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Applicaction configuration in Java EE 6 using CDI - a simple example

Posted by jjviana on May 18, 2010 at 10:22 AM PDT

CDI (Contexts and Dependency Injection for the Java EE platform) is defined in JSR-299 and enhances support for dependency injection in Java EE 6. The more I use CDI the more I like it...However, I couldn't find a simple example of how to configure your application with CDI by reading configuration attributes from a file. Here is an example of how it can be done:

Specifying injection points

Injection points are places where CDI will inject values automatically. They can be used to receive references to container objects like PersistenceUnit or Transaction manager, and also to receive configuration values.

One specifies a injection point by annotating a field, constructor parameter or method parameter with the @Inject annotation. When the container finds this annotation it will try to find (or construct) a value to be stored at this point.

Just using @Inject is not enough for configuration, because the container will not know where we want it to get the configuration from. We will need to create a configuration factory, but before that we need to define an additional annotation to provide a hint about where the value will be coming from. This annotation is called a Qualifier annotation exactly because it qualifies the information to be injected. In this example we will create the @Config annotation:

@Qualifier
@Retention(RetentionPolicy.RUNTIME)
@Target({ElementType.TYPE, ElementType.METHOD, ElementType.FIELD, ElementType.PARAMETER})
public @interface Config {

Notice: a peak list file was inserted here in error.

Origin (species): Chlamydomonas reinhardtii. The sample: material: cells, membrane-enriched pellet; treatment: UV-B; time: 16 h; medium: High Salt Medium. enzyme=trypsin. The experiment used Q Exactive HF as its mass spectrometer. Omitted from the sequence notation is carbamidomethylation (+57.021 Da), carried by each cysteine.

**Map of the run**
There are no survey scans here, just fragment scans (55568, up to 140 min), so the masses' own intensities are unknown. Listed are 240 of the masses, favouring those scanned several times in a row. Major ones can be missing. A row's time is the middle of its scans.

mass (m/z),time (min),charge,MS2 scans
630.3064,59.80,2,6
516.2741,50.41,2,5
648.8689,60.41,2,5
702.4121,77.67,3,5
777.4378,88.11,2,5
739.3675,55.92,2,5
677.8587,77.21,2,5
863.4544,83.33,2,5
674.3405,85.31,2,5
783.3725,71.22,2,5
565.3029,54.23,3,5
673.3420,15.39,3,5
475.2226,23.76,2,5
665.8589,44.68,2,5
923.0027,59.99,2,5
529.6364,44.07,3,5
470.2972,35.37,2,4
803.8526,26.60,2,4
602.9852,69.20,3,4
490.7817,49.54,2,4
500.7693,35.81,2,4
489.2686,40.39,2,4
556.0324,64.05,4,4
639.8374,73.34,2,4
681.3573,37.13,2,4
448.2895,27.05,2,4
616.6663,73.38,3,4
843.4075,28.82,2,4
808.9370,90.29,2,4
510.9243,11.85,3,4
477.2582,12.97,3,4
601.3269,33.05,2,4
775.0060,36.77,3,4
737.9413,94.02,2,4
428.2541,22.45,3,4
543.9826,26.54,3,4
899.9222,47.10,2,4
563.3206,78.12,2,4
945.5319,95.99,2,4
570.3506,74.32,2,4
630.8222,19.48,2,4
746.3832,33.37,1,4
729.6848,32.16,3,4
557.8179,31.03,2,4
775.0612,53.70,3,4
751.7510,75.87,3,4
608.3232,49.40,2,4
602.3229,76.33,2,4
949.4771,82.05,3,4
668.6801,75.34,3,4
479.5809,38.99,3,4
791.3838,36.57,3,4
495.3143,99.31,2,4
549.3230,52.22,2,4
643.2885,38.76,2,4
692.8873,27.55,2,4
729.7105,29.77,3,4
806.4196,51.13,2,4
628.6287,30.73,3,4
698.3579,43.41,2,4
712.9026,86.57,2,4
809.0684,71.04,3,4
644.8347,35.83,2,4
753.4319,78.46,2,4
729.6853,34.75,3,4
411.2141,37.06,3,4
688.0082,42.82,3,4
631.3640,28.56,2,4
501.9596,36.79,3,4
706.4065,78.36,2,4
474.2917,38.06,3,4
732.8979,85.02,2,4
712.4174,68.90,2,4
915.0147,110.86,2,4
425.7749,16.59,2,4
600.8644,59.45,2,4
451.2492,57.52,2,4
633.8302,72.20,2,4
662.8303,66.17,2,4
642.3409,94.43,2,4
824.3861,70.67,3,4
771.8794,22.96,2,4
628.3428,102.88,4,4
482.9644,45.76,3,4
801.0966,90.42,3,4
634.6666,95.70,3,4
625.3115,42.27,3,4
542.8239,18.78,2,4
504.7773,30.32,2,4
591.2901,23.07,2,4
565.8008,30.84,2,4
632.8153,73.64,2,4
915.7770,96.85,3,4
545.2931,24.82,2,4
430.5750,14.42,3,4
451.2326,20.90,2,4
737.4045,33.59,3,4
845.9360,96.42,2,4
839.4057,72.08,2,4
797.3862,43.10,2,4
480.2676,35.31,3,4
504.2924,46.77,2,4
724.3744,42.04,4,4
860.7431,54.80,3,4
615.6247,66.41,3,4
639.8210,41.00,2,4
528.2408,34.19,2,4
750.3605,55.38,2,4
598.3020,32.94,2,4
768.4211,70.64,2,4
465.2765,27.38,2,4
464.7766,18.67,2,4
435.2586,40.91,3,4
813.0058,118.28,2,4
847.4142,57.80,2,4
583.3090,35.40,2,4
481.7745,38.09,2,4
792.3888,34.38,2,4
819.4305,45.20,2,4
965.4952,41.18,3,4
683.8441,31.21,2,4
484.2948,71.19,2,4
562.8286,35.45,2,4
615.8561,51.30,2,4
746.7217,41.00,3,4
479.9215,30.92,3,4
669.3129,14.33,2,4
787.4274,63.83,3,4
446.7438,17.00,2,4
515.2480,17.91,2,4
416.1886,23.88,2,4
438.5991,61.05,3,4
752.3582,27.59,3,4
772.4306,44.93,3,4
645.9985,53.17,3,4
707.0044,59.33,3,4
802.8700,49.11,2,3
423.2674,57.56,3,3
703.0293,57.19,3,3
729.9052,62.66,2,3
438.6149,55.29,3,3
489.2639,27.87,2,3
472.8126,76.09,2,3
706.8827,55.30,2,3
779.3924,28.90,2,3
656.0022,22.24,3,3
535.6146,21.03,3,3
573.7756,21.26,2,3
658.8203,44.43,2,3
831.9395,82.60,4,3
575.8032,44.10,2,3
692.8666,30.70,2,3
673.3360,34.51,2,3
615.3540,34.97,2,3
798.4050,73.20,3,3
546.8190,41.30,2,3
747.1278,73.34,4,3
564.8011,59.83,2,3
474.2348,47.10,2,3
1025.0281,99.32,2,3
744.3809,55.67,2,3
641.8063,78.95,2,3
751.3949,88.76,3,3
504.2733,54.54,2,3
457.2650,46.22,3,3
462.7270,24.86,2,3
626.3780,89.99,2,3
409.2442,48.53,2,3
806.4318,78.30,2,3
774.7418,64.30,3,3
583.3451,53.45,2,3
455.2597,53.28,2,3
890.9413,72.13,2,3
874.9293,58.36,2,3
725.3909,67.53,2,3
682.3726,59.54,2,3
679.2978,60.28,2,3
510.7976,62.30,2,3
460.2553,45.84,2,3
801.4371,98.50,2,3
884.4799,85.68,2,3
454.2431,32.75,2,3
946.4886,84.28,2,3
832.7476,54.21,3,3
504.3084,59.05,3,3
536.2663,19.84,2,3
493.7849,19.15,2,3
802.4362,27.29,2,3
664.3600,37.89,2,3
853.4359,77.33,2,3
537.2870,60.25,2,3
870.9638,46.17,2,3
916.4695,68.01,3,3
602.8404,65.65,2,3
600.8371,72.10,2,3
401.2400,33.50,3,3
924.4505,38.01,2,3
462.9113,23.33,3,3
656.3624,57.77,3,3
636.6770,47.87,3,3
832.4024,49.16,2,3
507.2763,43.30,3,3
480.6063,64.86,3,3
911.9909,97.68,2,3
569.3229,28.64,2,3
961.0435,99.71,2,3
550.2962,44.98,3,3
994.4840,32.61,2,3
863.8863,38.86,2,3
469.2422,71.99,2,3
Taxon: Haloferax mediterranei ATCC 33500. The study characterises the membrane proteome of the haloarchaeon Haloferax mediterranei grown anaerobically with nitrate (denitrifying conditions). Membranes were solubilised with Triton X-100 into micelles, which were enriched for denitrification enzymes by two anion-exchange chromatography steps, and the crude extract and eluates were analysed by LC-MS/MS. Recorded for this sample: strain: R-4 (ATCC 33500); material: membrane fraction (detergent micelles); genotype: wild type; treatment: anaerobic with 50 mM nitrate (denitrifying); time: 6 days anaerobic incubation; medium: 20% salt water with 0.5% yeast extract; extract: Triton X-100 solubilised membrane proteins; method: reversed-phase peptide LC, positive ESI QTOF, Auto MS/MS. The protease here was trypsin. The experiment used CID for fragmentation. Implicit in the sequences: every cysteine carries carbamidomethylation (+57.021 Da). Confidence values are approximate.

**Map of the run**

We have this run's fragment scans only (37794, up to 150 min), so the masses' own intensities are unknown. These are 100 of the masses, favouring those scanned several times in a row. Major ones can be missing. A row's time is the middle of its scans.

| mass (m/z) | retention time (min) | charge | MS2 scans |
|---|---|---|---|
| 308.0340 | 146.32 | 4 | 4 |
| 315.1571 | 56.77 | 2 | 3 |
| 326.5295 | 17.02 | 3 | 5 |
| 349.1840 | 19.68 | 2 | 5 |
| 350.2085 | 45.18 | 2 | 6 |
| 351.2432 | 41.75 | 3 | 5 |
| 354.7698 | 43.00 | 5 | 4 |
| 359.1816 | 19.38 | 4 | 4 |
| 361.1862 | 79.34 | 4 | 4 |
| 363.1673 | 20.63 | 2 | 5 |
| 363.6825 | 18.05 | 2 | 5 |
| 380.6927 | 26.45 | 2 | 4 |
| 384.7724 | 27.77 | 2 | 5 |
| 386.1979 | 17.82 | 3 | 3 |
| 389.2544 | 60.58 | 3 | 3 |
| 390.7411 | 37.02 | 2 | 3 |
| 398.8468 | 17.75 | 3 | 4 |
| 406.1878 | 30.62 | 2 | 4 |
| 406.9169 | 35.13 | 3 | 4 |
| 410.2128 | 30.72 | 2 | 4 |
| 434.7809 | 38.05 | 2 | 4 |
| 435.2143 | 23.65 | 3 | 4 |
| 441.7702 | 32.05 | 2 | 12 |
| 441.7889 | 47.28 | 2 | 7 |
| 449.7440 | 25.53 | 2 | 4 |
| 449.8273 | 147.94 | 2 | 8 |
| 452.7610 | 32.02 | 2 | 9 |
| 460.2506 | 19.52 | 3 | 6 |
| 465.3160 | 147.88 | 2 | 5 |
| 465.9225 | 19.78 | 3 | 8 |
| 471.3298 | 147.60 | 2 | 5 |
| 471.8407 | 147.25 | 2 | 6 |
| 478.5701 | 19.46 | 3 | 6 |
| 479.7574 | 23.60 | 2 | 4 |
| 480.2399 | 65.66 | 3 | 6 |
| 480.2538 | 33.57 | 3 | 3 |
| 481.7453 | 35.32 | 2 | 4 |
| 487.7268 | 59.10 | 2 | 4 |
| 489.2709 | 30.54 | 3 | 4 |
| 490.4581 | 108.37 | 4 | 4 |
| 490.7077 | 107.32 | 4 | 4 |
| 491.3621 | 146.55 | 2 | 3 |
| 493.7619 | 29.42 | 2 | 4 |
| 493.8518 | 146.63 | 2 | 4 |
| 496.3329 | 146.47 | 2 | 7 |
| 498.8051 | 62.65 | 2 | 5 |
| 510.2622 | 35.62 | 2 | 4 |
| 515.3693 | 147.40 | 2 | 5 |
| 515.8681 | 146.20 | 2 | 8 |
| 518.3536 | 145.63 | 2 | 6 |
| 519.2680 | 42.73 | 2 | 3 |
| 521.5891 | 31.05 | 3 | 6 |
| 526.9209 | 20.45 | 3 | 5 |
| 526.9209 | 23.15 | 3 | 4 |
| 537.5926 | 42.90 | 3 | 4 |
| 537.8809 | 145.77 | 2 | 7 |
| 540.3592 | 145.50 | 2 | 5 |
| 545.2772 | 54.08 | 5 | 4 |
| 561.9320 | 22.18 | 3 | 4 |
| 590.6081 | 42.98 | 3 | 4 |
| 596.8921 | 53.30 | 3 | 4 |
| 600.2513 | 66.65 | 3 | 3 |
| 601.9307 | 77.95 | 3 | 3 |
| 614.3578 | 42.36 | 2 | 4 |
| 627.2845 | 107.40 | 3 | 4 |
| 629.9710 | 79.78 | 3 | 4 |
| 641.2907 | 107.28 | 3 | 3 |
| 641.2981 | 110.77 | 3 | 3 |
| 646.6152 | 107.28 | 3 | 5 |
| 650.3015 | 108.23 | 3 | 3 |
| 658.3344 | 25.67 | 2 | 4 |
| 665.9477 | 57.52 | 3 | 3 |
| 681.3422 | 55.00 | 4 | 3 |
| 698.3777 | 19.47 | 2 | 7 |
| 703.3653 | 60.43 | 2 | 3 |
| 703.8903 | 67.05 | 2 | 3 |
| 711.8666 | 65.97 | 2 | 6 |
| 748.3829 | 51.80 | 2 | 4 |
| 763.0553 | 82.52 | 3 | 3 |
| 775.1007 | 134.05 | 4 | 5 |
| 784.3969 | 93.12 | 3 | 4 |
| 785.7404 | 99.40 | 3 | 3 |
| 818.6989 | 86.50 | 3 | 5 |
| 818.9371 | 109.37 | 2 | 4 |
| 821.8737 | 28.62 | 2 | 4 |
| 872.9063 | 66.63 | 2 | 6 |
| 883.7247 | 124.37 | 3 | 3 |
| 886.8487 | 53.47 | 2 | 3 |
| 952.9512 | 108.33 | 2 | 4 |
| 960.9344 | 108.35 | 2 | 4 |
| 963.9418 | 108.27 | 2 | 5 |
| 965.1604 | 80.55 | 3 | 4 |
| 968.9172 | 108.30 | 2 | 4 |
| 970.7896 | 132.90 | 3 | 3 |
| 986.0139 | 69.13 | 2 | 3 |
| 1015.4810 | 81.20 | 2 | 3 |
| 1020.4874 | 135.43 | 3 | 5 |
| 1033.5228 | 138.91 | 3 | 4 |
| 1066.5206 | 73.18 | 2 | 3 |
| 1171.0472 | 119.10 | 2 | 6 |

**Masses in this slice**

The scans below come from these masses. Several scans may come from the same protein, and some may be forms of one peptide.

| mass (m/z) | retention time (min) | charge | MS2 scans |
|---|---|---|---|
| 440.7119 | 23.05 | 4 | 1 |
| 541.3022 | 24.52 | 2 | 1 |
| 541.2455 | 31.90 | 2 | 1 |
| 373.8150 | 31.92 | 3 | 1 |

}

 

Defining a configuration injection point is then just the matter of placing the @Inject and @Config annotation in bean fields. For instance, lets inject a configuration value in a stateless session bean:

 

package mypackage;
@Stateless
class MyStatelessBean {
     @Inject @Config
     private String serverAddress;

        
     public void myBusinessMethod() {
         // Use the serverAddress configuration defined above

    }
}

Creating a configuration factory

So far we have not specified where the value for the serverAddress field will come from. In order to do that we must create a producer method. This is a very powerful CDI concept that allows one to create methods that produce values to be injected.

To create a producer method we just need to create a simple Java class containing a method annotated with the @Produces and @Config annotation and the right return type:

 

public class ConfigurationFactory {
   
  
    public @Produces @Config String getConfiguration(InjectionPoint p) {
            // .... insert config lookup logic here,....
    }

     public @Produces @Config Double getConfigurationDouble(InjectionPoint p) {

         String val=getConfiguration(p);
         return Double.parseDouble(val);
        
     }

This class is of course not fully implemented yet. A CDI bean can have multiple producer methods, annotated with the @Produces annotation plus whatever qualifier annotations are needed to specify the kind of value being produced. The first method in this class produces String values to be injected in injection points specified with the @Config annotation. The second method prouces Double values (by simply parsing the result of the String value). We could create methods of any required return type.

Still we haven't defined where the configuration values are going to come from. This is one of the most powerful aspects of this method: the configuration values could come from anywhere: a flat file, a database, a xml file, a network service etc. The CDI container is not concenred where the producer method is going to get the values from as long as it returns the correct type.

So, to complete this example, lets create a configuration factory that loads values from a simple java.util.Properties file. The complete exemple is listed below:

 

public class ConfigurationFactory {
 
    private volatile static Properties configProperties;